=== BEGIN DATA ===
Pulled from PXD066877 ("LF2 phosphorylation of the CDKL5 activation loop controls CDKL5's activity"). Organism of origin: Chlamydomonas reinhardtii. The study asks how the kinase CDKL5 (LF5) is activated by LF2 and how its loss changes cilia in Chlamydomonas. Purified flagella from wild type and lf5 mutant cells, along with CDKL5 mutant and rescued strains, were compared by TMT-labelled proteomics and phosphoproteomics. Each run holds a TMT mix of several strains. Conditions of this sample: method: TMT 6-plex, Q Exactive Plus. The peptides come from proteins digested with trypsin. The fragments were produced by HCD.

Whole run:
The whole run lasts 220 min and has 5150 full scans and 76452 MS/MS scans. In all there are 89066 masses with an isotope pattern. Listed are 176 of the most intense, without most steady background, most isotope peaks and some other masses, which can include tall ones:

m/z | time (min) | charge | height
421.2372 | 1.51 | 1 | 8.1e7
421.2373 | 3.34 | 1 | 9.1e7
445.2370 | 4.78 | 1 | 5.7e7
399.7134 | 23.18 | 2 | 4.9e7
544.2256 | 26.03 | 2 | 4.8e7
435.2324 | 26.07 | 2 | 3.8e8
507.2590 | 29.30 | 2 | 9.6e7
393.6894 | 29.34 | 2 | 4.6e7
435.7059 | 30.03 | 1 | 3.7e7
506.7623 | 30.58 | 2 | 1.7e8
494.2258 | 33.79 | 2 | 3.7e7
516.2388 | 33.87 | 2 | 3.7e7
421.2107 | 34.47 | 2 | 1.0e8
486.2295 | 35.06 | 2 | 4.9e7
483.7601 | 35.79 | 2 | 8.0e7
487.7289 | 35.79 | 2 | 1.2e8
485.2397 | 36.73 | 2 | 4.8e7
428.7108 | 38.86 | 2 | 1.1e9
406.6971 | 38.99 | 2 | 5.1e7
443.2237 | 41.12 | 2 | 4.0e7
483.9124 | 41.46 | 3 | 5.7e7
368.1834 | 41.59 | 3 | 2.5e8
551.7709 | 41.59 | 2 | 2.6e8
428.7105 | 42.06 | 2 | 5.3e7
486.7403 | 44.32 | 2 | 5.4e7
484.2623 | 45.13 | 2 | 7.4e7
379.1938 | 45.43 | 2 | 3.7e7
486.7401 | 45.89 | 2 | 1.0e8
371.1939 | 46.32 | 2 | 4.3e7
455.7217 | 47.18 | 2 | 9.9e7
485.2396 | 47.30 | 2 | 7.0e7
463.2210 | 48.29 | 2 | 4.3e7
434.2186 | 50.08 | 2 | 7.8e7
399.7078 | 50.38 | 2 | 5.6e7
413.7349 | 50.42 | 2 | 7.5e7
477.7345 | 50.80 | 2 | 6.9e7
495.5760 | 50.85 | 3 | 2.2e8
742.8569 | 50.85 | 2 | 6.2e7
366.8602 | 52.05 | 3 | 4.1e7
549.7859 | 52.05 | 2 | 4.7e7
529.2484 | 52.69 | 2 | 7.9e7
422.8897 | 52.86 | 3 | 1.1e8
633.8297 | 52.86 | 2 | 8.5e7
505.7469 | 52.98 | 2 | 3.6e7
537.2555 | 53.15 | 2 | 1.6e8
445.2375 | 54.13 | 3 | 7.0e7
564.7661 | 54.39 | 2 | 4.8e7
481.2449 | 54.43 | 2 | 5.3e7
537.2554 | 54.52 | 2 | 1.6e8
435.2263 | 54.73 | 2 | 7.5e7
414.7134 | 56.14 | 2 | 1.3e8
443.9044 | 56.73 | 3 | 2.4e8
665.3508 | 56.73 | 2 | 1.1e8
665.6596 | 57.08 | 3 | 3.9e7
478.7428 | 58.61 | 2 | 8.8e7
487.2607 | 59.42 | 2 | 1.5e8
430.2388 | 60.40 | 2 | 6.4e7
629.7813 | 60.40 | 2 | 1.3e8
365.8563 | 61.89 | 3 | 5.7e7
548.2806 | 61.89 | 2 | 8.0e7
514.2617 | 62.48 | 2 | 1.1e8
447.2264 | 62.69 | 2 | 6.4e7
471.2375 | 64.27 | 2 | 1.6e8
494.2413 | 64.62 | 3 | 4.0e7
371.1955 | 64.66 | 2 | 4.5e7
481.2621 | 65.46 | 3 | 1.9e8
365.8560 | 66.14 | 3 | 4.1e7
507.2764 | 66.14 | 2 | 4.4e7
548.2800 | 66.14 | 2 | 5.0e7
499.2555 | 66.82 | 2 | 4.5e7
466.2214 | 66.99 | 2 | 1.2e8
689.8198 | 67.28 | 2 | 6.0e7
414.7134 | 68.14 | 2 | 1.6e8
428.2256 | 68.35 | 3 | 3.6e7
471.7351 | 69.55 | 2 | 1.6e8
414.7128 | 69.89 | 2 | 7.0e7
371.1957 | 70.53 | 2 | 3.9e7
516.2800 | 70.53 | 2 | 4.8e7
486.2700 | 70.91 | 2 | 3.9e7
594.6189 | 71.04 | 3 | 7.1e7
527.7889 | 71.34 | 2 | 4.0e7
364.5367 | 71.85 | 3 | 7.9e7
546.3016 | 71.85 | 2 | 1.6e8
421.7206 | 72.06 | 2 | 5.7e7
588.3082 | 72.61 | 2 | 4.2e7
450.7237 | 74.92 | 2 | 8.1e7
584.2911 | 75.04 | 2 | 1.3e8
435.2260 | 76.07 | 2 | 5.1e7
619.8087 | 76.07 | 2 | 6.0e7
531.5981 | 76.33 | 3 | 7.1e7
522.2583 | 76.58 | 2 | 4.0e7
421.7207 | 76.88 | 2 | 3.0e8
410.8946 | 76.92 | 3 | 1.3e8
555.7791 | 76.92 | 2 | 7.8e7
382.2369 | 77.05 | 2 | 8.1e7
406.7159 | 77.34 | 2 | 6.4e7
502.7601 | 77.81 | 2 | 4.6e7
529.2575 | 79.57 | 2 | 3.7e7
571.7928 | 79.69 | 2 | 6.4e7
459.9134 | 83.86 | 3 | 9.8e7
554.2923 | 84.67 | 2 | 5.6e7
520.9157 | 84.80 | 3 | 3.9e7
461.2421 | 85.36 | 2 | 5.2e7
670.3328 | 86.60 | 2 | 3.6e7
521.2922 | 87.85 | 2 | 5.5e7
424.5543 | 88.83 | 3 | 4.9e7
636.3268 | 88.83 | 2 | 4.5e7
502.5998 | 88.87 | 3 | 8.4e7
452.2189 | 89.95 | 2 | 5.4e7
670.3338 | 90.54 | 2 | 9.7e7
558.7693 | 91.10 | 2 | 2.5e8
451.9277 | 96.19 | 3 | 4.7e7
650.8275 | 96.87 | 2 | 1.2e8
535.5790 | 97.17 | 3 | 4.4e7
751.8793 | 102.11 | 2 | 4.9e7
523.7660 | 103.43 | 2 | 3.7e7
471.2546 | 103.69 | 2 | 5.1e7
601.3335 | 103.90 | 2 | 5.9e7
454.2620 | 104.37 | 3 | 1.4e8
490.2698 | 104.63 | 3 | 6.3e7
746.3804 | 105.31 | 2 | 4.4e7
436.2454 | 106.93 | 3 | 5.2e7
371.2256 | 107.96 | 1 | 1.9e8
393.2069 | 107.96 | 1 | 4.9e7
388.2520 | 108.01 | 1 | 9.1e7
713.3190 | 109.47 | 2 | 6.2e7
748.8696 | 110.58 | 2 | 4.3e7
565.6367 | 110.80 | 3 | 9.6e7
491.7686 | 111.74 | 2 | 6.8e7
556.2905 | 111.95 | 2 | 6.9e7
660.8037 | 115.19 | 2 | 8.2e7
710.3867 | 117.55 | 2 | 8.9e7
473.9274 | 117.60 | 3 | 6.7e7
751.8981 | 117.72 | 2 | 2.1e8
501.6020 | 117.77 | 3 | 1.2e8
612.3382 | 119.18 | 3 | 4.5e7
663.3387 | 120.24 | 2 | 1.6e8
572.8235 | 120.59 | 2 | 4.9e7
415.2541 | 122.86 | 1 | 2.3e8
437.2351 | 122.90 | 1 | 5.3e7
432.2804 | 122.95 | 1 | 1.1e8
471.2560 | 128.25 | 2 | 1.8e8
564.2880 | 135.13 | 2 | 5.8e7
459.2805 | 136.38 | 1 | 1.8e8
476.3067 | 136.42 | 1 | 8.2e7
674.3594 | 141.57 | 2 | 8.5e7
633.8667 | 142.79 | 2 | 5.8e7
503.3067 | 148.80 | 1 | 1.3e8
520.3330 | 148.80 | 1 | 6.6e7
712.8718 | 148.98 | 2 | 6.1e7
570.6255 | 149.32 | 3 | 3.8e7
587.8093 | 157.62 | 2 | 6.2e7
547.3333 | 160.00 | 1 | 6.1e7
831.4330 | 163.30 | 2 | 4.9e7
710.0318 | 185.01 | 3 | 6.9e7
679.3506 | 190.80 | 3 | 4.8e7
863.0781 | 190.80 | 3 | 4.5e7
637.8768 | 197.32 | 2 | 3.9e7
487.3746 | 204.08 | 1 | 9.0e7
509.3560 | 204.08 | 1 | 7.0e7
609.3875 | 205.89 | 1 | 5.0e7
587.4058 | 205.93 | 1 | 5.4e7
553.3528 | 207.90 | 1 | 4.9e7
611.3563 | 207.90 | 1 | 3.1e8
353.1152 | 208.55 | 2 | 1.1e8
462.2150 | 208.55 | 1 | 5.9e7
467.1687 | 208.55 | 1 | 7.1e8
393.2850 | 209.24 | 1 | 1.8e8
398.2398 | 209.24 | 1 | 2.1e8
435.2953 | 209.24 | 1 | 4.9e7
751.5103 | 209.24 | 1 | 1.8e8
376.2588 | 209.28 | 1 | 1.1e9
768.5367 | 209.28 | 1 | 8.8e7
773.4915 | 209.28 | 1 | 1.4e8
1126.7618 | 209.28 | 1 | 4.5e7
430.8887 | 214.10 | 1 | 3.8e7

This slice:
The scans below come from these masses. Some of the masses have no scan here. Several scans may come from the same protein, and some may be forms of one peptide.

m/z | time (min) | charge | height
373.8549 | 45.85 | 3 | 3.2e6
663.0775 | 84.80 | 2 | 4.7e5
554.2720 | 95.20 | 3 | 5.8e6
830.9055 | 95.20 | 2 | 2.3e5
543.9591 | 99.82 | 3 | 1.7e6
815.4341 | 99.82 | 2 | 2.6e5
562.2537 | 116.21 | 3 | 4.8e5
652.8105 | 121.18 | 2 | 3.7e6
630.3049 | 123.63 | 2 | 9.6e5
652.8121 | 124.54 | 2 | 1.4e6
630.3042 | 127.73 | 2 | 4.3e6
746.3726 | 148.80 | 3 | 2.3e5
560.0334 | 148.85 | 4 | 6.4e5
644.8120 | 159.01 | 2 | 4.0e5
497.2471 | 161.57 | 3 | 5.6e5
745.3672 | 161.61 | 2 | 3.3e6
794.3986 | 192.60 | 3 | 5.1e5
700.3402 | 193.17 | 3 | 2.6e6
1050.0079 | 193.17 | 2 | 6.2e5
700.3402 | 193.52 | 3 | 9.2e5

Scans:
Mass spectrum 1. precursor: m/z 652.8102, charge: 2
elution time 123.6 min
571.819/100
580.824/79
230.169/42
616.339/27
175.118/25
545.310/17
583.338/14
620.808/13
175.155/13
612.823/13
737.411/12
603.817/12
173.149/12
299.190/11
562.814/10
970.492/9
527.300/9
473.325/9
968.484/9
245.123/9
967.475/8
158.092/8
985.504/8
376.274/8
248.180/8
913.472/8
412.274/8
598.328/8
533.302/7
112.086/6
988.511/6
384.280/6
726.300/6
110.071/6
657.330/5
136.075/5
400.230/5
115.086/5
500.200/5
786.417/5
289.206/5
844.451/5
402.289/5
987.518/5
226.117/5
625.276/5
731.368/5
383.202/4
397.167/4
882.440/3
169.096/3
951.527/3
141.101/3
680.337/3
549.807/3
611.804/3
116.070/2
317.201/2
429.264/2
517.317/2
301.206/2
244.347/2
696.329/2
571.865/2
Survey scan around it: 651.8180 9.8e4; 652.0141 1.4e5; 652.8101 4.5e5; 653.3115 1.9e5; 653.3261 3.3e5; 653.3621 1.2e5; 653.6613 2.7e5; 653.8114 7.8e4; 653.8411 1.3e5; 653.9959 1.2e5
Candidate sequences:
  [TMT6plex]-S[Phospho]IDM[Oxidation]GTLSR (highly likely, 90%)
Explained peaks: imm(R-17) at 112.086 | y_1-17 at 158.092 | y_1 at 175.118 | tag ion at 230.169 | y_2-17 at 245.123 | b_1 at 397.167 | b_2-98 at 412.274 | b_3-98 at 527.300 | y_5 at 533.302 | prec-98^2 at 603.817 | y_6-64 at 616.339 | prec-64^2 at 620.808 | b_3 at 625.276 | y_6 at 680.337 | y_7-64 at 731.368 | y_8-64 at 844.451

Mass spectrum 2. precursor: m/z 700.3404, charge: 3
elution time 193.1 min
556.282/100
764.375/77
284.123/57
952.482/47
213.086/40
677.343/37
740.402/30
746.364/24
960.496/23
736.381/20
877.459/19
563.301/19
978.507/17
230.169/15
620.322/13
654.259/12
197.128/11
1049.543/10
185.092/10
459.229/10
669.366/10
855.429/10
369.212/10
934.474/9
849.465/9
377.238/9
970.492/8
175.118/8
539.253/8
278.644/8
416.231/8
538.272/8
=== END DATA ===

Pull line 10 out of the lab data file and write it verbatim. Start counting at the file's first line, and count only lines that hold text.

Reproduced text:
435.2324 | 26.07 | 2 | 3.8e8